Credit: @Haleaziz / Twitter

Last year, federal investigators found that the Stewart Detention Center has seen incidents of drug smuggling, medical staff shortages, and safety issues, according to documents first published by the Center for Investigative Reporting and Atlanta radio station WABE.

According to officials, the man died of cardiac arrest after arriving at the hospital.

Credit: @ajplus / Twitter

On July 20, he was taken to a local hospital after complaining of abdominal pain. Two days later, he went into cardiac arrest and was placed on a ventilator and moved to the intensive care ward, where he remained comatose until he went into cardiac arrest again on Wednesday.

Many hoped that the Mexican government would demand an independent inquiry so we can have a clearer picture of what really happened.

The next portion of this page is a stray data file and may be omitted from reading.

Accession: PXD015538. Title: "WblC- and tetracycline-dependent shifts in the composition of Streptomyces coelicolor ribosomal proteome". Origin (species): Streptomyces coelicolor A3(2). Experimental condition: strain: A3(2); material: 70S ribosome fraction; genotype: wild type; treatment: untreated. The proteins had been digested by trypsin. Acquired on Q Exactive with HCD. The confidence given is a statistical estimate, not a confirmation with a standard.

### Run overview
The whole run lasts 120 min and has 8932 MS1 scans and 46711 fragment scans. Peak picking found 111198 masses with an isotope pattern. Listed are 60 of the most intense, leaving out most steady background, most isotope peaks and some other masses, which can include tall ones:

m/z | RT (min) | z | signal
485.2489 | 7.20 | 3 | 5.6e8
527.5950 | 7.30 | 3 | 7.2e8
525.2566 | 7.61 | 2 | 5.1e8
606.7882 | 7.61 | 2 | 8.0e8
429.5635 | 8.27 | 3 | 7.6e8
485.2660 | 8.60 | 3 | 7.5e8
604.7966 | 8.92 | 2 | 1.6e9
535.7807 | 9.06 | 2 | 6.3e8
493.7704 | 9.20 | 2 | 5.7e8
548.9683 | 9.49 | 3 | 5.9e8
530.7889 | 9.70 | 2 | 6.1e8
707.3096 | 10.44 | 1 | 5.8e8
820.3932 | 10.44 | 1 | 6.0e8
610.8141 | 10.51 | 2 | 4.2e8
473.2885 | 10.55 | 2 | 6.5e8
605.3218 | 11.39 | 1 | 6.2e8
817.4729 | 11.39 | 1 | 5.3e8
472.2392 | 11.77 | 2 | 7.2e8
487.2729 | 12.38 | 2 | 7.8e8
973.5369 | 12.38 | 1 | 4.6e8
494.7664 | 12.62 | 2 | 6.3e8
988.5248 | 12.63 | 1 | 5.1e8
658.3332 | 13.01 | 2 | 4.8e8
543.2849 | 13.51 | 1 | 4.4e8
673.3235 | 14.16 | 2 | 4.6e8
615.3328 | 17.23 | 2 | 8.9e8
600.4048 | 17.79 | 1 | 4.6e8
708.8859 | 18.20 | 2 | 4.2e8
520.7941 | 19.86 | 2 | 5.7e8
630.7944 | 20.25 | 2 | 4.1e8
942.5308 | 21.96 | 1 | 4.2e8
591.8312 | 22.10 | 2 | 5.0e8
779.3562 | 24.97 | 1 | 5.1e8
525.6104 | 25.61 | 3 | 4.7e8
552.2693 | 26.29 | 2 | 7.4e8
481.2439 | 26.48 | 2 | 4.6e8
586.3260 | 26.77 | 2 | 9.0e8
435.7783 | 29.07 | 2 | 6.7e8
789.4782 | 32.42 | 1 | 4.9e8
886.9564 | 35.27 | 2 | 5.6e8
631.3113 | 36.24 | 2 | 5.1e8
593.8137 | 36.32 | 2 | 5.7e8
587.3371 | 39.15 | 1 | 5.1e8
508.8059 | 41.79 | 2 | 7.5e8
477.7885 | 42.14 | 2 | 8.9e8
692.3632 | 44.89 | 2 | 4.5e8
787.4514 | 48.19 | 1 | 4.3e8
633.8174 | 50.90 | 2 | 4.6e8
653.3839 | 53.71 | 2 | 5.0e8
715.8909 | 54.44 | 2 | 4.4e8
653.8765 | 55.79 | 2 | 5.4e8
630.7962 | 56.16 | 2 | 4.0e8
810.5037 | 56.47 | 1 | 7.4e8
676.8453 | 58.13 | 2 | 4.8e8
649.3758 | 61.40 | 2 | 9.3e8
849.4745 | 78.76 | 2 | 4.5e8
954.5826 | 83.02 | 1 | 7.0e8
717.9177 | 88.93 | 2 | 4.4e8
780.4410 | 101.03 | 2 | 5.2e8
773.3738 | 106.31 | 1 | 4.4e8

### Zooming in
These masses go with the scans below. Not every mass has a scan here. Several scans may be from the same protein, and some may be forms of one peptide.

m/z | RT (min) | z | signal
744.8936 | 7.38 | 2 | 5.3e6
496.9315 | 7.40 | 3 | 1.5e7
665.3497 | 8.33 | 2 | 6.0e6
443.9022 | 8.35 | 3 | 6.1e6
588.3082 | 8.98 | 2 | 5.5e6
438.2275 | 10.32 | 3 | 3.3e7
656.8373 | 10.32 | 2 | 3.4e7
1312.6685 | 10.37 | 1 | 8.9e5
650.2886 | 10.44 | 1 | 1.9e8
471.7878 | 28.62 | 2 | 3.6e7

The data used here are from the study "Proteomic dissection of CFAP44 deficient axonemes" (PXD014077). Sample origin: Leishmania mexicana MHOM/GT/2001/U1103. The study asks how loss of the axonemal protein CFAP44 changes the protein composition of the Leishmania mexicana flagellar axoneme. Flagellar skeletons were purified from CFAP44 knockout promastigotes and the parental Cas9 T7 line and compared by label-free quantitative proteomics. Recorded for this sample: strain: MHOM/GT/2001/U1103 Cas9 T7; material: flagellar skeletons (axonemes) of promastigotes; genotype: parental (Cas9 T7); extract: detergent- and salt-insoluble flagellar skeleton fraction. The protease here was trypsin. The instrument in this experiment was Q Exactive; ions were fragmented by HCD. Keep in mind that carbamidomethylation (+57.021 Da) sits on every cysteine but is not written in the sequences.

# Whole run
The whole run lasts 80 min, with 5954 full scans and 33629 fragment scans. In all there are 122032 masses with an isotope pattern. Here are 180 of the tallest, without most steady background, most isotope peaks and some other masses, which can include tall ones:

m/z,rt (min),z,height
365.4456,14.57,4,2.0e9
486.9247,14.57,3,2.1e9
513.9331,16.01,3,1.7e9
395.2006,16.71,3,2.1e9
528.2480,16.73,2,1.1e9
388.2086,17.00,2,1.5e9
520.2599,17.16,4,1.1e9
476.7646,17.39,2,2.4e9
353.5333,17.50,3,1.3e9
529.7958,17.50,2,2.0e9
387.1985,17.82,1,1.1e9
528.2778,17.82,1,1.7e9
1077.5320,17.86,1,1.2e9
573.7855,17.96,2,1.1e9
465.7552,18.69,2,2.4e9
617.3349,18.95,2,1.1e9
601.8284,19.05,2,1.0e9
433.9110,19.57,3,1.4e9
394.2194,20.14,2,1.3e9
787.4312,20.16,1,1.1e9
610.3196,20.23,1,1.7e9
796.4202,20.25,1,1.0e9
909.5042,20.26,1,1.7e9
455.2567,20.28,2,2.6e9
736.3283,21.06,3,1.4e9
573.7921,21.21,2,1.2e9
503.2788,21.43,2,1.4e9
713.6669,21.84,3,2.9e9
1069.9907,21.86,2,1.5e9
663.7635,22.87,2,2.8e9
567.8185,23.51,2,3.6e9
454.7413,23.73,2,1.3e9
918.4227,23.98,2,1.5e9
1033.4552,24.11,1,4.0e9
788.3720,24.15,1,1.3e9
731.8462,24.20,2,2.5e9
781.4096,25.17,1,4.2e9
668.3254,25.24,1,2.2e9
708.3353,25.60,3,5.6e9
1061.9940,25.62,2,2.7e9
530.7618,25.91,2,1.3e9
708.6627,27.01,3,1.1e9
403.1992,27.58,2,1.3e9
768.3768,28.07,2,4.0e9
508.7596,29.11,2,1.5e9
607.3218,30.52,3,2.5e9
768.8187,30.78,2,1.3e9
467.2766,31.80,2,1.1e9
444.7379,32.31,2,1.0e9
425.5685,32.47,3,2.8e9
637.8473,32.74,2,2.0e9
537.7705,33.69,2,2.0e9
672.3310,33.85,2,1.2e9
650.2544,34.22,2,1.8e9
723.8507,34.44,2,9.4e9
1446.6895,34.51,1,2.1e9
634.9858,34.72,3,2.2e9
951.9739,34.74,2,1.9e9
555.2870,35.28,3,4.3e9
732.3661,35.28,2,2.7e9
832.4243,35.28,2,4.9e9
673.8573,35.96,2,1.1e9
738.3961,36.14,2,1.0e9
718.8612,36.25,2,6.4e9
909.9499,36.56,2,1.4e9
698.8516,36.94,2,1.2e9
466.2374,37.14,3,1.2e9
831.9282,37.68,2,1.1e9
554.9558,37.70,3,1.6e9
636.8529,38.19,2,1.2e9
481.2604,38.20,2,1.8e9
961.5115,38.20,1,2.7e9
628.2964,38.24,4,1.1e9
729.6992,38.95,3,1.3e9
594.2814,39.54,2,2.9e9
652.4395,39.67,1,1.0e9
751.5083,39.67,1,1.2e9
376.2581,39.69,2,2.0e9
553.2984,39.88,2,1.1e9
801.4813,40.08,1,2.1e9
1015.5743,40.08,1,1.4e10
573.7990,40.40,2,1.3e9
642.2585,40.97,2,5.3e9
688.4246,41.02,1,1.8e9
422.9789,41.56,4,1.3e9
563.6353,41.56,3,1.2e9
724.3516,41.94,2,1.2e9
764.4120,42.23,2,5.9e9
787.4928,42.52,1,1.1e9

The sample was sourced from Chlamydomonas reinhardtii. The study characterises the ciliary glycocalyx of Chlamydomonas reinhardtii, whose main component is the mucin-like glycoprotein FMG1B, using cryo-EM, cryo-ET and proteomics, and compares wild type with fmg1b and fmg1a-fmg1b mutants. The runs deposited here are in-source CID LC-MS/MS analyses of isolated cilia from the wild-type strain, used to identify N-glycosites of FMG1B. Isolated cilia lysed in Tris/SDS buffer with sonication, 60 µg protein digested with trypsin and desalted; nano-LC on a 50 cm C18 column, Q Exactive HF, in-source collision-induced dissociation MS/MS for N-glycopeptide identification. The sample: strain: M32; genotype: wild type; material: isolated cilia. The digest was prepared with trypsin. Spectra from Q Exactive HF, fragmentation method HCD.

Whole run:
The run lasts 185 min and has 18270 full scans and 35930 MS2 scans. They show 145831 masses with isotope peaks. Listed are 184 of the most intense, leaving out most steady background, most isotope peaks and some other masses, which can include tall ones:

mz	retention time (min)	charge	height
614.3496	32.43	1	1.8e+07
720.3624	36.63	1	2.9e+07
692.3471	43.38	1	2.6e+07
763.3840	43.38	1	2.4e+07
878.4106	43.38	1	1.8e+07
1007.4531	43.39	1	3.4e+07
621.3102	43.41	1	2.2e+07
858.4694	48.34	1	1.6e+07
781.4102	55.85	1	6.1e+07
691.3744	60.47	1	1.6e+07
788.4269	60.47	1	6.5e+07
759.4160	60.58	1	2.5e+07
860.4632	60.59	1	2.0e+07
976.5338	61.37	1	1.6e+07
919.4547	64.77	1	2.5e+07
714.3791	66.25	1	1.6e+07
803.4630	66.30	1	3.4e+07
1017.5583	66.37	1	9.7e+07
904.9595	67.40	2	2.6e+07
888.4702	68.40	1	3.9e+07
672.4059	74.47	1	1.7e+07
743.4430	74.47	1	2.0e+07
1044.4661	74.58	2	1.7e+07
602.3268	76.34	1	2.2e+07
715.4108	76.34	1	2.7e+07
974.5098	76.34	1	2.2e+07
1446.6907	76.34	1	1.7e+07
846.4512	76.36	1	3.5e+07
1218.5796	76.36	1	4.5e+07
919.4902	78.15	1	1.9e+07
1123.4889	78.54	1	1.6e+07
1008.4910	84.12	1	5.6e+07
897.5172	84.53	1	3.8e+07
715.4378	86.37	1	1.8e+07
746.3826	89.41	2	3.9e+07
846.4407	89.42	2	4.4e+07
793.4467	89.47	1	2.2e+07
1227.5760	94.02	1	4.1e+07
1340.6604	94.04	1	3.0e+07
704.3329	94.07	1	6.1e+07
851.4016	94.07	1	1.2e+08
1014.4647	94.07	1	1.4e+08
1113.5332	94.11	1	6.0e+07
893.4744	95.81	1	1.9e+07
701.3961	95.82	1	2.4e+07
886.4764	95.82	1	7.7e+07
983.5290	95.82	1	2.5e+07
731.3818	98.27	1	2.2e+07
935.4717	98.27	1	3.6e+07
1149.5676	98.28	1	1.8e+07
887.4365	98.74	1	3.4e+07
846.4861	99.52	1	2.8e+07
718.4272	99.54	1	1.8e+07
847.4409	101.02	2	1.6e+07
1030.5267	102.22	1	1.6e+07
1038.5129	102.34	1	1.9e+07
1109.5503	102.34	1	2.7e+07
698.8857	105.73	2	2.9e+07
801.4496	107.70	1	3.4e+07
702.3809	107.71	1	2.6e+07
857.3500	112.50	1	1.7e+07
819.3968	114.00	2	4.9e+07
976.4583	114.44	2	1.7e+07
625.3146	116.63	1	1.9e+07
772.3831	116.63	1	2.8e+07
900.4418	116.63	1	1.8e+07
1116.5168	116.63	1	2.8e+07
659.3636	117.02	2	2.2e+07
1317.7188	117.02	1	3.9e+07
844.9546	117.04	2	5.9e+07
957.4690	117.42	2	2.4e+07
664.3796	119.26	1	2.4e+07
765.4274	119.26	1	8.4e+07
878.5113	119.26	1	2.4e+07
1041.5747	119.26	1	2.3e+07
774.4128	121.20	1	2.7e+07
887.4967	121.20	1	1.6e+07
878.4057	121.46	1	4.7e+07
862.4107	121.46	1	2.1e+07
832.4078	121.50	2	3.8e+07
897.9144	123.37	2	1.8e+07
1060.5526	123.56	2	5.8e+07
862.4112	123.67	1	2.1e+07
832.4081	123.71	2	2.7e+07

Credit: @LoriBezahler / Twitter

Given the lack of information and sometimes conflicting information the public gets from ICE and Border Patrol, many are skeptical of their responses.

While some on Twitter demanded hearings immediately.

Credit: @Haleaziz / Twitter

Several of the victims who have died while in ICE custody have been dying of preventable or treatable illnesses. Many pointed out that children shouldn’t be dying of the flu with all the medical resources we have available in the US.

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Biden Nominates Texas Sheriff Ed Gonzalez To Lead ICE And Here’s Why That Matters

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Biden Nominates Texas Sheriff Ed Gonzalez To Lead ICE And Here’s Why That Matters